Our Psalm was written many Centuries before the time of Christ. The Psalmist was correct in his understanding of the God of the Hebrews. Recall how those who were freed of their bondage in Egypt, and how they wandered in the wastelands within the regions in between for a long, long time. It was in this time between the place within Egypt, where they are believed to have been forced into slavery, and their freedom that they became hardened. Then the guidance from God through Moses as their leader, to find their way to what we now know as Judea and Jerusalem in the region of Ancient Palestine. In this ancient context an understanding of God as protector as well as comforter was well documented. Many times, it is believed, the tribes of Israel… as they walked in the wastelands as nomads, wanderers, and migrants, they were forged into a mighty nation, toughened by the harshness of life and the battles they were forced to face with other travelers. Throughout this period, they believed that God gave them the strength to overcome their enemies. This is the backdrop to our lesson this morning. It would be easy to ‘jump” to the teachings of Jesus to soften this lesson, yet we are seeking to glean from this teaching something we can use in our lives today.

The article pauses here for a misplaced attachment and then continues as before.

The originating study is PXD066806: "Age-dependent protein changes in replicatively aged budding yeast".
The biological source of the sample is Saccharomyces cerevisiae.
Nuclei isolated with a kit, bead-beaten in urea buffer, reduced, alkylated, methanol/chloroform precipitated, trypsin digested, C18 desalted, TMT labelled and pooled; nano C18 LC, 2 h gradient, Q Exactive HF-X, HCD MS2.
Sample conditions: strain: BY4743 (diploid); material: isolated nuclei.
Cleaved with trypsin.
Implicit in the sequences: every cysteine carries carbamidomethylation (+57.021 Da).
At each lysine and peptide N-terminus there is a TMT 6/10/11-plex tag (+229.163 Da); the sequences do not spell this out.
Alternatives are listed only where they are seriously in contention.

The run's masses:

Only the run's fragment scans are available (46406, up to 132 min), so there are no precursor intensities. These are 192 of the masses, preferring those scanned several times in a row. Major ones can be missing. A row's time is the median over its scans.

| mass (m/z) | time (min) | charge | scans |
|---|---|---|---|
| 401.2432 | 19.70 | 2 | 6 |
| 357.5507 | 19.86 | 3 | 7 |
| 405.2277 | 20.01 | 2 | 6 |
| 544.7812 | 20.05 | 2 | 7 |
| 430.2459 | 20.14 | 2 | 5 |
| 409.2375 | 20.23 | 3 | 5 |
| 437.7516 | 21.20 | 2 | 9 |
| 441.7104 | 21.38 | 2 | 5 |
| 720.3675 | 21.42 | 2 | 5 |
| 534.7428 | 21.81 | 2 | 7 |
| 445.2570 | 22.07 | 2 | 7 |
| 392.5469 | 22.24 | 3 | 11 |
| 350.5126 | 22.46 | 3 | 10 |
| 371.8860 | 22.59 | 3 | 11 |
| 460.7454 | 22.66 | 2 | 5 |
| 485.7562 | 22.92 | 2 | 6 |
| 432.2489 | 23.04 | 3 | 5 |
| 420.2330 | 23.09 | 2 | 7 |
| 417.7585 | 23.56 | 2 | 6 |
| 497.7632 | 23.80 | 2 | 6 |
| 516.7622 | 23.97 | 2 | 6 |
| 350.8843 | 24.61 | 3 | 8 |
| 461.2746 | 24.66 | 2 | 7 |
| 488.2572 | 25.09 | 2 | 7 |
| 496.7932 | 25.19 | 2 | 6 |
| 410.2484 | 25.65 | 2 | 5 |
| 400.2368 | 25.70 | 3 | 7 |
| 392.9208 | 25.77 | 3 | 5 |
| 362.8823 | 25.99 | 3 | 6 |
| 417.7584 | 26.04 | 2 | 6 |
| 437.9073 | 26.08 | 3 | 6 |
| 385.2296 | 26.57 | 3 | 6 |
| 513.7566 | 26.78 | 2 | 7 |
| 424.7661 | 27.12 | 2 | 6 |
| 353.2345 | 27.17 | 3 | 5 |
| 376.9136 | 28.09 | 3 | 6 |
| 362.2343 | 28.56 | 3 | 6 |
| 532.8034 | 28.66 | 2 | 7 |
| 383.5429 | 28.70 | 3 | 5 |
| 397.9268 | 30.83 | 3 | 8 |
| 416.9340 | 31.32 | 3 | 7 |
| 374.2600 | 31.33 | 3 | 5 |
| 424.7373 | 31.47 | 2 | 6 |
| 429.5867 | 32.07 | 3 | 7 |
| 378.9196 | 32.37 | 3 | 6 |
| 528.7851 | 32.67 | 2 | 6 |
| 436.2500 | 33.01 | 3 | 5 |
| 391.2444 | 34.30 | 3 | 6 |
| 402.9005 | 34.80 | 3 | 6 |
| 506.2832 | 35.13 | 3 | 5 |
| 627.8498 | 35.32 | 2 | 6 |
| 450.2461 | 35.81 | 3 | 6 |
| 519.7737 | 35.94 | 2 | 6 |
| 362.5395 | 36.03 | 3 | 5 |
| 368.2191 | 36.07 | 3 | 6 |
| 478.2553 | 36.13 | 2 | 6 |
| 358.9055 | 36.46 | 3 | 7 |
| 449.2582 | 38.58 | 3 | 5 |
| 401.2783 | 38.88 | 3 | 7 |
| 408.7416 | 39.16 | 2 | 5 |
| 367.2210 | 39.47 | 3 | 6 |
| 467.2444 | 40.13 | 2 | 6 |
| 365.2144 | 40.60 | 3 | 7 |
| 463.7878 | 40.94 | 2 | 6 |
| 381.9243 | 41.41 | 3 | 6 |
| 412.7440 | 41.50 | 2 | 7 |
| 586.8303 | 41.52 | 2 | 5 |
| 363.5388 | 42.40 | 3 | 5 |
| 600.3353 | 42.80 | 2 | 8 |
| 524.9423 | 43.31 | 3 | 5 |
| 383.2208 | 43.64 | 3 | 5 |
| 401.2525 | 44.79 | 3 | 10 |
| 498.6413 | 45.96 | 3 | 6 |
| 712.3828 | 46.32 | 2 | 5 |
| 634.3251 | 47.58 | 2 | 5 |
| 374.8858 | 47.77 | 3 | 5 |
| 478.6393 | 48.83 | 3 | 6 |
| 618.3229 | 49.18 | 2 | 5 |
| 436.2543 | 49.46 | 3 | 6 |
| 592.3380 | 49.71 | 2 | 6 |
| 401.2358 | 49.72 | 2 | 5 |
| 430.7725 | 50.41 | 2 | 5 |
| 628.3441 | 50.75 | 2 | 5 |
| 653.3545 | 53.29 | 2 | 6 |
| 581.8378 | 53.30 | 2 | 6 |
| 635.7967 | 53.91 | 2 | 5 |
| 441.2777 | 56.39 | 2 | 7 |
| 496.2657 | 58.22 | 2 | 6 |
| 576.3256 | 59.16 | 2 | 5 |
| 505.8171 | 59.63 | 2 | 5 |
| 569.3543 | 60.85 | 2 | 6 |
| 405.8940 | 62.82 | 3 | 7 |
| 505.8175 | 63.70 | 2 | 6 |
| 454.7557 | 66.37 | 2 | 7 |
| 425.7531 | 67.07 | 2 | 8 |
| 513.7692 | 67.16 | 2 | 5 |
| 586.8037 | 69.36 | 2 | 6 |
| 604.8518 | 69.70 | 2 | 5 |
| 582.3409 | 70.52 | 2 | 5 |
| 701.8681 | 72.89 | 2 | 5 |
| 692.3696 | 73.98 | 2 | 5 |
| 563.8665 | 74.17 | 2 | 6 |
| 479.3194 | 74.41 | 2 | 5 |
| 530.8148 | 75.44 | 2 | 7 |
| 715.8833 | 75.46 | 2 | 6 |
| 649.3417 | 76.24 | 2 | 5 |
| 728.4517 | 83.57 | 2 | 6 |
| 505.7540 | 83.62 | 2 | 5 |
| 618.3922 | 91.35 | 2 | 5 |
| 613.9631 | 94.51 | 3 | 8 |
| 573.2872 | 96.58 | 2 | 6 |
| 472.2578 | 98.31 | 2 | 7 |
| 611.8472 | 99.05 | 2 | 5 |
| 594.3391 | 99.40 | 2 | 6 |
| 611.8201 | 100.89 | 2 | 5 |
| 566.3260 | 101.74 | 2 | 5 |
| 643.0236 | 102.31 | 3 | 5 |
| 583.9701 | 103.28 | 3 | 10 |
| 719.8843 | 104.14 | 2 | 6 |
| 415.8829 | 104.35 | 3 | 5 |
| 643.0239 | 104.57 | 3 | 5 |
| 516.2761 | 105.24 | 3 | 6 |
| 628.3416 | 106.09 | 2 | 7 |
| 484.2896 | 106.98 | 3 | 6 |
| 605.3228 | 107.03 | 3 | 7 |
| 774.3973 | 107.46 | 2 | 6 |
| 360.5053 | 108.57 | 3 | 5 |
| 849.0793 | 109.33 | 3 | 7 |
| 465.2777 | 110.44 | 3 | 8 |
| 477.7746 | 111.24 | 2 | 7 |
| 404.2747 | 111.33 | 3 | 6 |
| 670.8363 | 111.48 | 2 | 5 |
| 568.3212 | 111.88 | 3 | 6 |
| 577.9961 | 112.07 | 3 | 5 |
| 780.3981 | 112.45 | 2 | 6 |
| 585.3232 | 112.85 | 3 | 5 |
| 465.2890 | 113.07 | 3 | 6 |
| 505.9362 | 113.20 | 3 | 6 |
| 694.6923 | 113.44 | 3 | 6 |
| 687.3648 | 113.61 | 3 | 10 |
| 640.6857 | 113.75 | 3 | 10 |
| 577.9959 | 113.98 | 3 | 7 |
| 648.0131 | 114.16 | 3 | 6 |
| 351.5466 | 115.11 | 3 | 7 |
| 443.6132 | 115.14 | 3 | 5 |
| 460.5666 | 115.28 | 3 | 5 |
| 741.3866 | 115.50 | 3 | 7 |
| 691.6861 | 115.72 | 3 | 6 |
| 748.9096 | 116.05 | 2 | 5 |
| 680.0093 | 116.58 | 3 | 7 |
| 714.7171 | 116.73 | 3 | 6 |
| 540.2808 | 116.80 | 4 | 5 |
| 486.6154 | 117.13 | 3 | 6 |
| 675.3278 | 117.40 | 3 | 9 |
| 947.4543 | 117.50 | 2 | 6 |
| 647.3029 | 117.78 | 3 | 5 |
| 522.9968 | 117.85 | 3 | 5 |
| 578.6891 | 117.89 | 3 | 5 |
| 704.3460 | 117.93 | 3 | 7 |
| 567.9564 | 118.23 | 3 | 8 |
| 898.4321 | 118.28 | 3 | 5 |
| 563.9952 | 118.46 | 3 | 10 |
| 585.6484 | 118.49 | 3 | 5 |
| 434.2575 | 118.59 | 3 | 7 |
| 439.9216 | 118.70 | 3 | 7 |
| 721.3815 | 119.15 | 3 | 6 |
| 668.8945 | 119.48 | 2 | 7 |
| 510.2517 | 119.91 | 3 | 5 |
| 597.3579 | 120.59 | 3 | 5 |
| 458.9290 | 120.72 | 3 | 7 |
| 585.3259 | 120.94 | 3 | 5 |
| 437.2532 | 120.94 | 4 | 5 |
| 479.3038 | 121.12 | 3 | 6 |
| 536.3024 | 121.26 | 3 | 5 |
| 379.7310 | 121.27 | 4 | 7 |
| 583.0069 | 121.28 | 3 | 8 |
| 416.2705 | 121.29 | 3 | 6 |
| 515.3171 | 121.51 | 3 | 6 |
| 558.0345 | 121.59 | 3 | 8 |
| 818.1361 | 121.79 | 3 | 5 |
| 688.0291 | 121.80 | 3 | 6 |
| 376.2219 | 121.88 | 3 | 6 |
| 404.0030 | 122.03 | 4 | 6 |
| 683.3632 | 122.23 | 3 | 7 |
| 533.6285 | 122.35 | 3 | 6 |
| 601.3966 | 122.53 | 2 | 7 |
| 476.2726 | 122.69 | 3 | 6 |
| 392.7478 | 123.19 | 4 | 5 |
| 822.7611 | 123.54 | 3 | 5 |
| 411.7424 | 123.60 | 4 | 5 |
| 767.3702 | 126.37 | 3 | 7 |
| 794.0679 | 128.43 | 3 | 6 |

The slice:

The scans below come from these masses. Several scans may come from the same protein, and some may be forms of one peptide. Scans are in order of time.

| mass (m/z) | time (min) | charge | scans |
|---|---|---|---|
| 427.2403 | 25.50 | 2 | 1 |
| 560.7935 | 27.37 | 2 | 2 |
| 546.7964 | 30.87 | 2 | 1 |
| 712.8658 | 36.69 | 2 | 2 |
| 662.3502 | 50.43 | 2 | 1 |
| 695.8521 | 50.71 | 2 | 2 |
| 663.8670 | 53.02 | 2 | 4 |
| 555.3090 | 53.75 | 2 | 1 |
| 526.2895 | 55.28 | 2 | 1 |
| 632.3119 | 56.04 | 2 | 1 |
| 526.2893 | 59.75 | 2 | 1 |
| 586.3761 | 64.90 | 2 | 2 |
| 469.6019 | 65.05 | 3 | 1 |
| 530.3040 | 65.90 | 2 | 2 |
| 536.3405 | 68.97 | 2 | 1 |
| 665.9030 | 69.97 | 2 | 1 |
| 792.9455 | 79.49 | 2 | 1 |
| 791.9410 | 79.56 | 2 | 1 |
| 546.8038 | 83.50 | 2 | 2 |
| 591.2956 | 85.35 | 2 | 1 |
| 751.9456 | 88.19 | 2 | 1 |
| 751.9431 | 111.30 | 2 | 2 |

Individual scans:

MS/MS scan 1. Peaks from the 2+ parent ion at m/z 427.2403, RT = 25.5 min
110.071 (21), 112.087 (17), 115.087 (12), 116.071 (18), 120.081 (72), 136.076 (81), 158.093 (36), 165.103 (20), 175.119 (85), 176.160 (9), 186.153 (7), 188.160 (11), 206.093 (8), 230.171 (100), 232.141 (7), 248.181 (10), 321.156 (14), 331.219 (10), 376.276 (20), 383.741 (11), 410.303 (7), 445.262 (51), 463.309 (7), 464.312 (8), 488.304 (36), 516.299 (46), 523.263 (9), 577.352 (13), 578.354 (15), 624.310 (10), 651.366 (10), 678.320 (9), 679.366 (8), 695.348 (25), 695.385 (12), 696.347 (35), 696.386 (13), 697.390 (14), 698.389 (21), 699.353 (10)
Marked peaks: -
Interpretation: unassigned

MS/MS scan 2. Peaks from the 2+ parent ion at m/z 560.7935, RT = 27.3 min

The Psalmist has urged us to let God rise-up, and most assuredly lead us into a better time! For the writer of this Psalm tells us in verse three: “But let the righteous be joyful; let them exult before God; let them be jubilant with joy.” If we allow ourselves to embrace these words, we may need to consider what it will take for us to truly allow God to rise-up and take care of our needs right now! To be considered righteous we need to be honest, respectable, and good people! We also need to trust in the fulness of God’s love. We may have a disconnect between humankinds understanding of God throughout the ages, yet, God has always been viewed as steadfast in commitment and to show compassion, mercy and love of and for those that follow in the teachings, and the guidance set forth. And yes, history tells us that God found it necessary to come to us through Christ to reset our misunderstandings of the Holy straight.